There's more than meets the eye in the German-born artist's tactile unframed paintings. At birth, all of his works are twins, though for his first Atlanta exhibition, Gross shows only three in sets. His studied process is simple, yet incredibly complex. First, he spreads out different solid color layers of oil and pigments on two identically sized stretched linen canvasses. He then takes the two toiles and presses them together. When he pulls the pair apart, their paint has realigned itself randomly. Flakes of color impose one on another, pigment comes off on oil, oil covers pigment in an uneven transfer. When displayed in a pair, the second canvas is rotated 180 degrees from the first, adding a perceptual nuance to the diptych.
"Hooper" is a set of yellow on yellow twins. At 72-by-60 inches, the two canvases mounted side by side pulse with light. In "Biasco Twins," a smaller rectangular piece, the conversation between brilliant blue and rich aqua is flecked in purple. A painting that from a distance looks like a solid creamy white, "Paas," has underlayers of pink and rust. Bits of color emerge in tiny areas like corrosion breaking through the surface of painted metal.
"Davini" is a vast map. Infinitely more distressed than "Paas," the surface shifts from deep red to deep pink and back again. Optical illusions in this work are discrete, but puissant; in spots where the paint has pulled away to expose an almost bare canvas, the thicker pigment stands out in relief, taking on the texture of the linen canvas that kissed and left it. The viewer might expect the paint to come crumbling off.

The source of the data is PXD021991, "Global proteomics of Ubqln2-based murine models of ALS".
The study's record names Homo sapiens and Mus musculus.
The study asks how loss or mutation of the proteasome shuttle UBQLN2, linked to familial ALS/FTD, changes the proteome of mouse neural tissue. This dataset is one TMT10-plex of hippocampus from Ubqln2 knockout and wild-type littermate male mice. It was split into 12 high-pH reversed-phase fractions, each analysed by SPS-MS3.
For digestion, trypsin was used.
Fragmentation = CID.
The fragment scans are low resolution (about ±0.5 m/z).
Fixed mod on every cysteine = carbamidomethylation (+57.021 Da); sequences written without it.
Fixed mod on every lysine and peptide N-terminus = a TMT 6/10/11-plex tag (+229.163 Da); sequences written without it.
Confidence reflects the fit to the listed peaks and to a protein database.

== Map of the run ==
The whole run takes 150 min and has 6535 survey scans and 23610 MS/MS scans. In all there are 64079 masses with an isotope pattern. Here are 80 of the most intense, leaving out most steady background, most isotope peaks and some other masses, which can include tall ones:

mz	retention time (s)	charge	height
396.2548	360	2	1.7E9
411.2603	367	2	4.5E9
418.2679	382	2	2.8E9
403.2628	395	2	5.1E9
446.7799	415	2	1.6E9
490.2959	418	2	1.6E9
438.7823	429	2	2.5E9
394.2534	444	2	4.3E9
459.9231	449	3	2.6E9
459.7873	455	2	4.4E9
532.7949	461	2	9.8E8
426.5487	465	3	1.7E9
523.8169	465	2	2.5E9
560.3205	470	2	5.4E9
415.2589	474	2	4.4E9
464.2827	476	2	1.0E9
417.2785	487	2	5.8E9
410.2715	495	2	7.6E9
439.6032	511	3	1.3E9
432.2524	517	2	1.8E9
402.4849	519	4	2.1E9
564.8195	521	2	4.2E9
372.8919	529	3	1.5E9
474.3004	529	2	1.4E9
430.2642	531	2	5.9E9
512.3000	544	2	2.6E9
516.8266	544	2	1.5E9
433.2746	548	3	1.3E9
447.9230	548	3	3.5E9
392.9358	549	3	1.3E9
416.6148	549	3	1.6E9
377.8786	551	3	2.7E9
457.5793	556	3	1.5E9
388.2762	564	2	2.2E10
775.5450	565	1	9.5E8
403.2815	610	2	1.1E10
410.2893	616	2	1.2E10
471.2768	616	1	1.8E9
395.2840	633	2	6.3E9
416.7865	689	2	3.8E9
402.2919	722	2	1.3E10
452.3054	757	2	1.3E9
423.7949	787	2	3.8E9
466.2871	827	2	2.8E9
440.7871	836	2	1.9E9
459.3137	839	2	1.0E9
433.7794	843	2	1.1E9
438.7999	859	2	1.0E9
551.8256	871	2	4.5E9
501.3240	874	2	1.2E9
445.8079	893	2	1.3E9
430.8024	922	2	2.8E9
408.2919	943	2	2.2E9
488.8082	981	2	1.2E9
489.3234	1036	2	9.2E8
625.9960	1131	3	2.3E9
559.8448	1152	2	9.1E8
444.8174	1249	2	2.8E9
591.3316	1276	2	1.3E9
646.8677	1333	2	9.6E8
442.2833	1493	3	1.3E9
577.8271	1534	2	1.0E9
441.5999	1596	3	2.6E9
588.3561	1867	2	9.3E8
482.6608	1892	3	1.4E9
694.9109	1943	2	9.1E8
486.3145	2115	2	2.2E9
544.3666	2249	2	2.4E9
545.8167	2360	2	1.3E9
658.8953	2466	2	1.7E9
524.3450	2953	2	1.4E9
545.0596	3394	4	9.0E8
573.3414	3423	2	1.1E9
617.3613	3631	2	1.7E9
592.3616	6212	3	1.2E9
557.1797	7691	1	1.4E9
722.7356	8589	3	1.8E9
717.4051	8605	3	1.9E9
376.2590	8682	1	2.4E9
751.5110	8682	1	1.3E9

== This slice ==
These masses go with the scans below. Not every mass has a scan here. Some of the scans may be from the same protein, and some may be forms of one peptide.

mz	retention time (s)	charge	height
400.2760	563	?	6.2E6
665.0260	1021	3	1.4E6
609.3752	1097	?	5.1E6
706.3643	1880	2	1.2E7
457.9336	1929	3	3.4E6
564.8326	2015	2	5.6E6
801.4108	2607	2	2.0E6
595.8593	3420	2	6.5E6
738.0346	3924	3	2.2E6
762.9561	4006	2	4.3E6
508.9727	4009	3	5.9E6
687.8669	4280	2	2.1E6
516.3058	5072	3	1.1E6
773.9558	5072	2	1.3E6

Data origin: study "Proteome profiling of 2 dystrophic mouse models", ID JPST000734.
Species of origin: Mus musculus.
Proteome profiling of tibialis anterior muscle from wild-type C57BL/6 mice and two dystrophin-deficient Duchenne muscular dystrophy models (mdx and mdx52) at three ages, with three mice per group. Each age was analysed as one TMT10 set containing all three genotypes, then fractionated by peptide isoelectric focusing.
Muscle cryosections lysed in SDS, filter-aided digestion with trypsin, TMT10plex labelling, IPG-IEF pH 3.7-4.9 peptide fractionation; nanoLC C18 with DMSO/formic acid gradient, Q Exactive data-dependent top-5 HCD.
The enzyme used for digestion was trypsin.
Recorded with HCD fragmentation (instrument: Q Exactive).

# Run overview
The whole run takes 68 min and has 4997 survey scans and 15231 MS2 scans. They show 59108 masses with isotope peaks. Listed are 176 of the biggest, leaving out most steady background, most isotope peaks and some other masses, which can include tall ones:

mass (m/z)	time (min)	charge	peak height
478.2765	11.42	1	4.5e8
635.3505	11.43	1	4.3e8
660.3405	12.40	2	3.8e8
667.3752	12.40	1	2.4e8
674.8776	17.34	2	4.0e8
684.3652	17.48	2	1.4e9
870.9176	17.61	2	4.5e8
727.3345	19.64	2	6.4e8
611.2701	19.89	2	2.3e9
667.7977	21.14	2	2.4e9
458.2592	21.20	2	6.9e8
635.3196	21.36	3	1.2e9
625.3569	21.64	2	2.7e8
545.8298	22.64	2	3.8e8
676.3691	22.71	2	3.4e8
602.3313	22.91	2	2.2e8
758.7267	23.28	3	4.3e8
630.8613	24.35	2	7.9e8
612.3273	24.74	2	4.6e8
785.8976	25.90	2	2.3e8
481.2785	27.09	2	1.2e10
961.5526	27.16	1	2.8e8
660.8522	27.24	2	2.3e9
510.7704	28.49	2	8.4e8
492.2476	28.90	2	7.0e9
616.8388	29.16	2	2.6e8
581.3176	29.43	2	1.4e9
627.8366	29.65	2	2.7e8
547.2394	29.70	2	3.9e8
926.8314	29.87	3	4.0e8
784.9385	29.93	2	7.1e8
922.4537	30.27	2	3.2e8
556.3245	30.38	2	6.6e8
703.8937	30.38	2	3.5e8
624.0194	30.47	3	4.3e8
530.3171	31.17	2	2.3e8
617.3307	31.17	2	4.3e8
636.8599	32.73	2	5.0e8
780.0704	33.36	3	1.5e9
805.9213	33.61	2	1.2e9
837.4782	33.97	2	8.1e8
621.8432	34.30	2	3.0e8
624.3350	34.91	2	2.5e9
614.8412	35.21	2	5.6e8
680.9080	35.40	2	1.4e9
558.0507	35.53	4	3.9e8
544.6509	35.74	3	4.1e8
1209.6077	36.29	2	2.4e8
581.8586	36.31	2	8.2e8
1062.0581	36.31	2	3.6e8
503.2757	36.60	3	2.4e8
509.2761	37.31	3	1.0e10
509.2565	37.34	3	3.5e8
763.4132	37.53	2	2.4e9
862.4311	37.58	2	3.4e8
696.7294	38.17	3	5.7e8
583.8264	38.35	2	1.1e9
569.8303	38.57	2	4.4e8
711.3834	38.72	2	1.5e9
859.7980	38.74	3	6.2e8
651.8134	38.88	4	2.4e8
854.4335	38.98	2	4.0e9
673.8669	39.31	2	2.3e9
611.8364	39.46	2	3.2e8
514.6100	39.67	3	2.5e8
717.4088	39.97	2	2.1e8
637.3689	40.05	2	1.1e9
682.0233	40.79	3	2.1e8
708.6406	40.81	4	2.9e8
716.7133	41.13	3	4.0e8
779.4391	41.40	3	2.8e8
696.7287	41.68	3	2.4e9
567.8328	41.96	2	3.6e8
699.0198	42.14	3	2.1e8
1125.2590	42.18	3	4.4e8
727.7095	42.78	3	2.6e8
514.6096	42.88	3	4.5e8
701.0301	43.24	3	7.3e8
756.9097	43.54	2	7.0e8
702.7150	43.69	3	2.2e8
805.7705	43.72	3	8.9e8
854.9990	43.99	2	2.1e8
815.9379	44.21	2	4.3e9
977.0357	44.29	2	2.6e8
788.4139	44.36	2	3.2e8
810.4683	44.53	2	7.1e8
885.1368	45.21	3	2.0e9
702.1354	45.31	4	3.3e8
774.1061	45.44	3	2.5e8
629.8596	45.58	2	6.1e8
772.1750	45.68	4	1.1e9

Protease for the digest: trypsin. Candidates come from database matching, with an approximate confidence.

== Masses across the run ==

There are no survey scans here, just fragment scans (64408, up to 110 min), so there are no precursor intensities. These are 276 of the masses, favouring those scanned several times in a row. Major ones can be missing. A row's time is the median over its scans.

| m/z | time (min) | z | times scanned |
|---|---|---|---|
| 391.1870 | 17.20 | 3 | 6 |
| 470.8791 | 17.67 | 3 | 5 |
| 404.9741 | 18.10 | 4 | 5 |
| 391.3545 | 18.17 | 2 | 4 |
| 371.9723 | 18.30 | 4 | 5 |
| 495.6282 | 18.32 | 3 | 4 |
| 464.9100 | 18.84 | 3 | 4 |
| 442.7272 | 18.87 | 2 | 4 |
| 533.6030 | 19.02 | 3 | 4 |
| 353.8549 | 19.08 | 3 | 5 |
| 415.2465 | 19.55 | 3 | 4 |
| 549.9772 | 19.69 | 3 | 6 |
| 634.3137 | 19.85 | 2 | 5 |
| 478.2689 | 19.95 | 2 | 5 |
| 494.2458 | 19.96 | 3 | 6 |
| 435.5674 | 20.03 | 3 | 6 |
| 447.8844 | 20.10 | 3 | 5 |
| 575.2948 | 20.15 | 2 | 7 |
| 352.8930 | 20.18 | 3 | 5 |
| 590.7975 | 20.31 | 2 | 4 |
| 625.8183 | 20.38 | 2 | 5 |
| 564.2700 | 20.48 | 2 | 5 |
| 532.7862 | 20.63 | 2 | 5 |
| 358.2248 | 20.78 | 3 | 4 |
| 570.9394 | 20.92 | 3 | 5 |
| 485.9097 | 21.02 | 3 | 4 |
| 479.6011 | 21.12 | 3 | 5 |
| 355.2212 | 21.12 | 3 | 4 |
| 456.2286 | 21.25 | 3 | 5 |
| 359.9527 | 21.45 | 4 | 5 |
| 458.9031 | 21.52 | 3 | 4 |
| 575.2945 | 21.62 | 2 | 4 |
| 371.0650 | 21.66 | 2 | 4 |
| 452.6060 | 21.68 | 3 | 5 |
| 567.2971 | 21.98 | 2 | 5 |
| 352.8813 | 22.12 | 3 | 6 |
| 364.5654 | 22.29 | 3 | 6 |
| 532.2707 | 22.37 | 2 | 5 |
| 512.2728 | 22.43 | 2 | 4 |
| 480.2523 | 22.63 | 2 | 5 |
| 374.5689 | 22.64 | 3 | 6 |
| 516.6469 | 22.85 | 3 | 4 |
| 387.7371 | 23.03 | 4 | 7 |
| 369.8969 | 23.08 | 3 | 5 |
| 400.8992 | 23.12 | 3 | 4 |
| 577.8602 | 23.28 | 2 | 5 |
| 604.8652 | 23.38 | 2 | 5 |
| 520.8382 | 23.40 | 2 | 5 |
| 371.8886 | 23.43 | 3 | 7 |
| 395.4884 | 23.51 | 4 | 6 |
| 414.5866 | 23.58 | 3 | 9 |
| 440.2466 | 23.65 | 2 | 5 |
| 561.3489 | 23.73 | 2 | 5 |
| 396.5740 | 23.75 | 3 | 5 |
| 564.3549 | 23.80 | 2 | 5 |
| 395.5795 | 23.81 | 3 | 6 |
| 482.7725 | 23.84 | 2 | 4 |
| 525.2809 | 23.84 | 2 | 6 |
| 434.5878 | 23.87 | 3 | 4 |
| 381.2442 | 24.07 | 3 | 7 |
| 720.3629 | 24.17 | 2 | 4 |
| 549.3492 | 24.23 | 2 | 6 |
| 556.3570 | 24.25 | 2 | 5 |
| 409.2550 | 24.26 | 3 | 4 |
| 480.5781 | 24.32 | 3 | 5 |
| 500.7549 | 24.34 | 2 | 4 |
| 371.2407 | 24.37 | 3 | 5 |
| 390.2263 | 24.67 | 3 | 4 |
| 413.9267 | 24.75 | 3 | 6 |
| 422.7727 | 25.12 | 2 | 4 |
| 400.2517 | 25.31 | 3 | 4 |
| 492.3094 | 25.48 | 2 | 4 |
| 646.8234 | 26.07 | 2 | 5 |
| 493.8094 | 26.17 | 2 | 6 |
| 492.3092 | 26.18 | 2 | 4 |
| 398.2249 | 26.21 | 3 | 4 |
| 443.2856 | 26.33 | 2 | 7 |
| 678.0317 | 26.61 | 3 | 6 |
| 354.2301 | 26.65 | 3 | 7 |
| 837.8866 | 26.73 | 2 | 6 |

Gross chooses names for his abstractions from a telephone book, hence titles like "Meiko," "Belzer" and "Hooper." Differing from his works that feature stripes of pigment, Contact Paintings are raw mottled color fields. Painted in almost edible orange, purple, yellow, pink, blue, red, white and taupe, the compositions transform when approached from different angles. They shift in hue and erupt in unexpected organic patterns.
Gross studied at the art academy of Cologne, West Germany, before heading west to London and later to the States. He's exhibited extensively in Europe and Canada as well as in New York, where he now lives. The artist says that Contact Paintings represent the distillation of 30 years of work pared away to the real essential.
Contact Paintings are the ultimate monoprints. They propose a dialogue about original and copy, loss and gain, control and release. Their textured depth and inner light prove that the search for meaning in abstraction may end in an emotional and visceral pool of beauty. In truth, the show is the perfect antidote to Ross Bleckner's uneasy biology lesson next door at Vaknin Schwartz.
Rainer Gross' Contact Paintings is on view through May 6 at Marcia Wood Gallery, 1831-B Peachtree Road. 404-351-3930.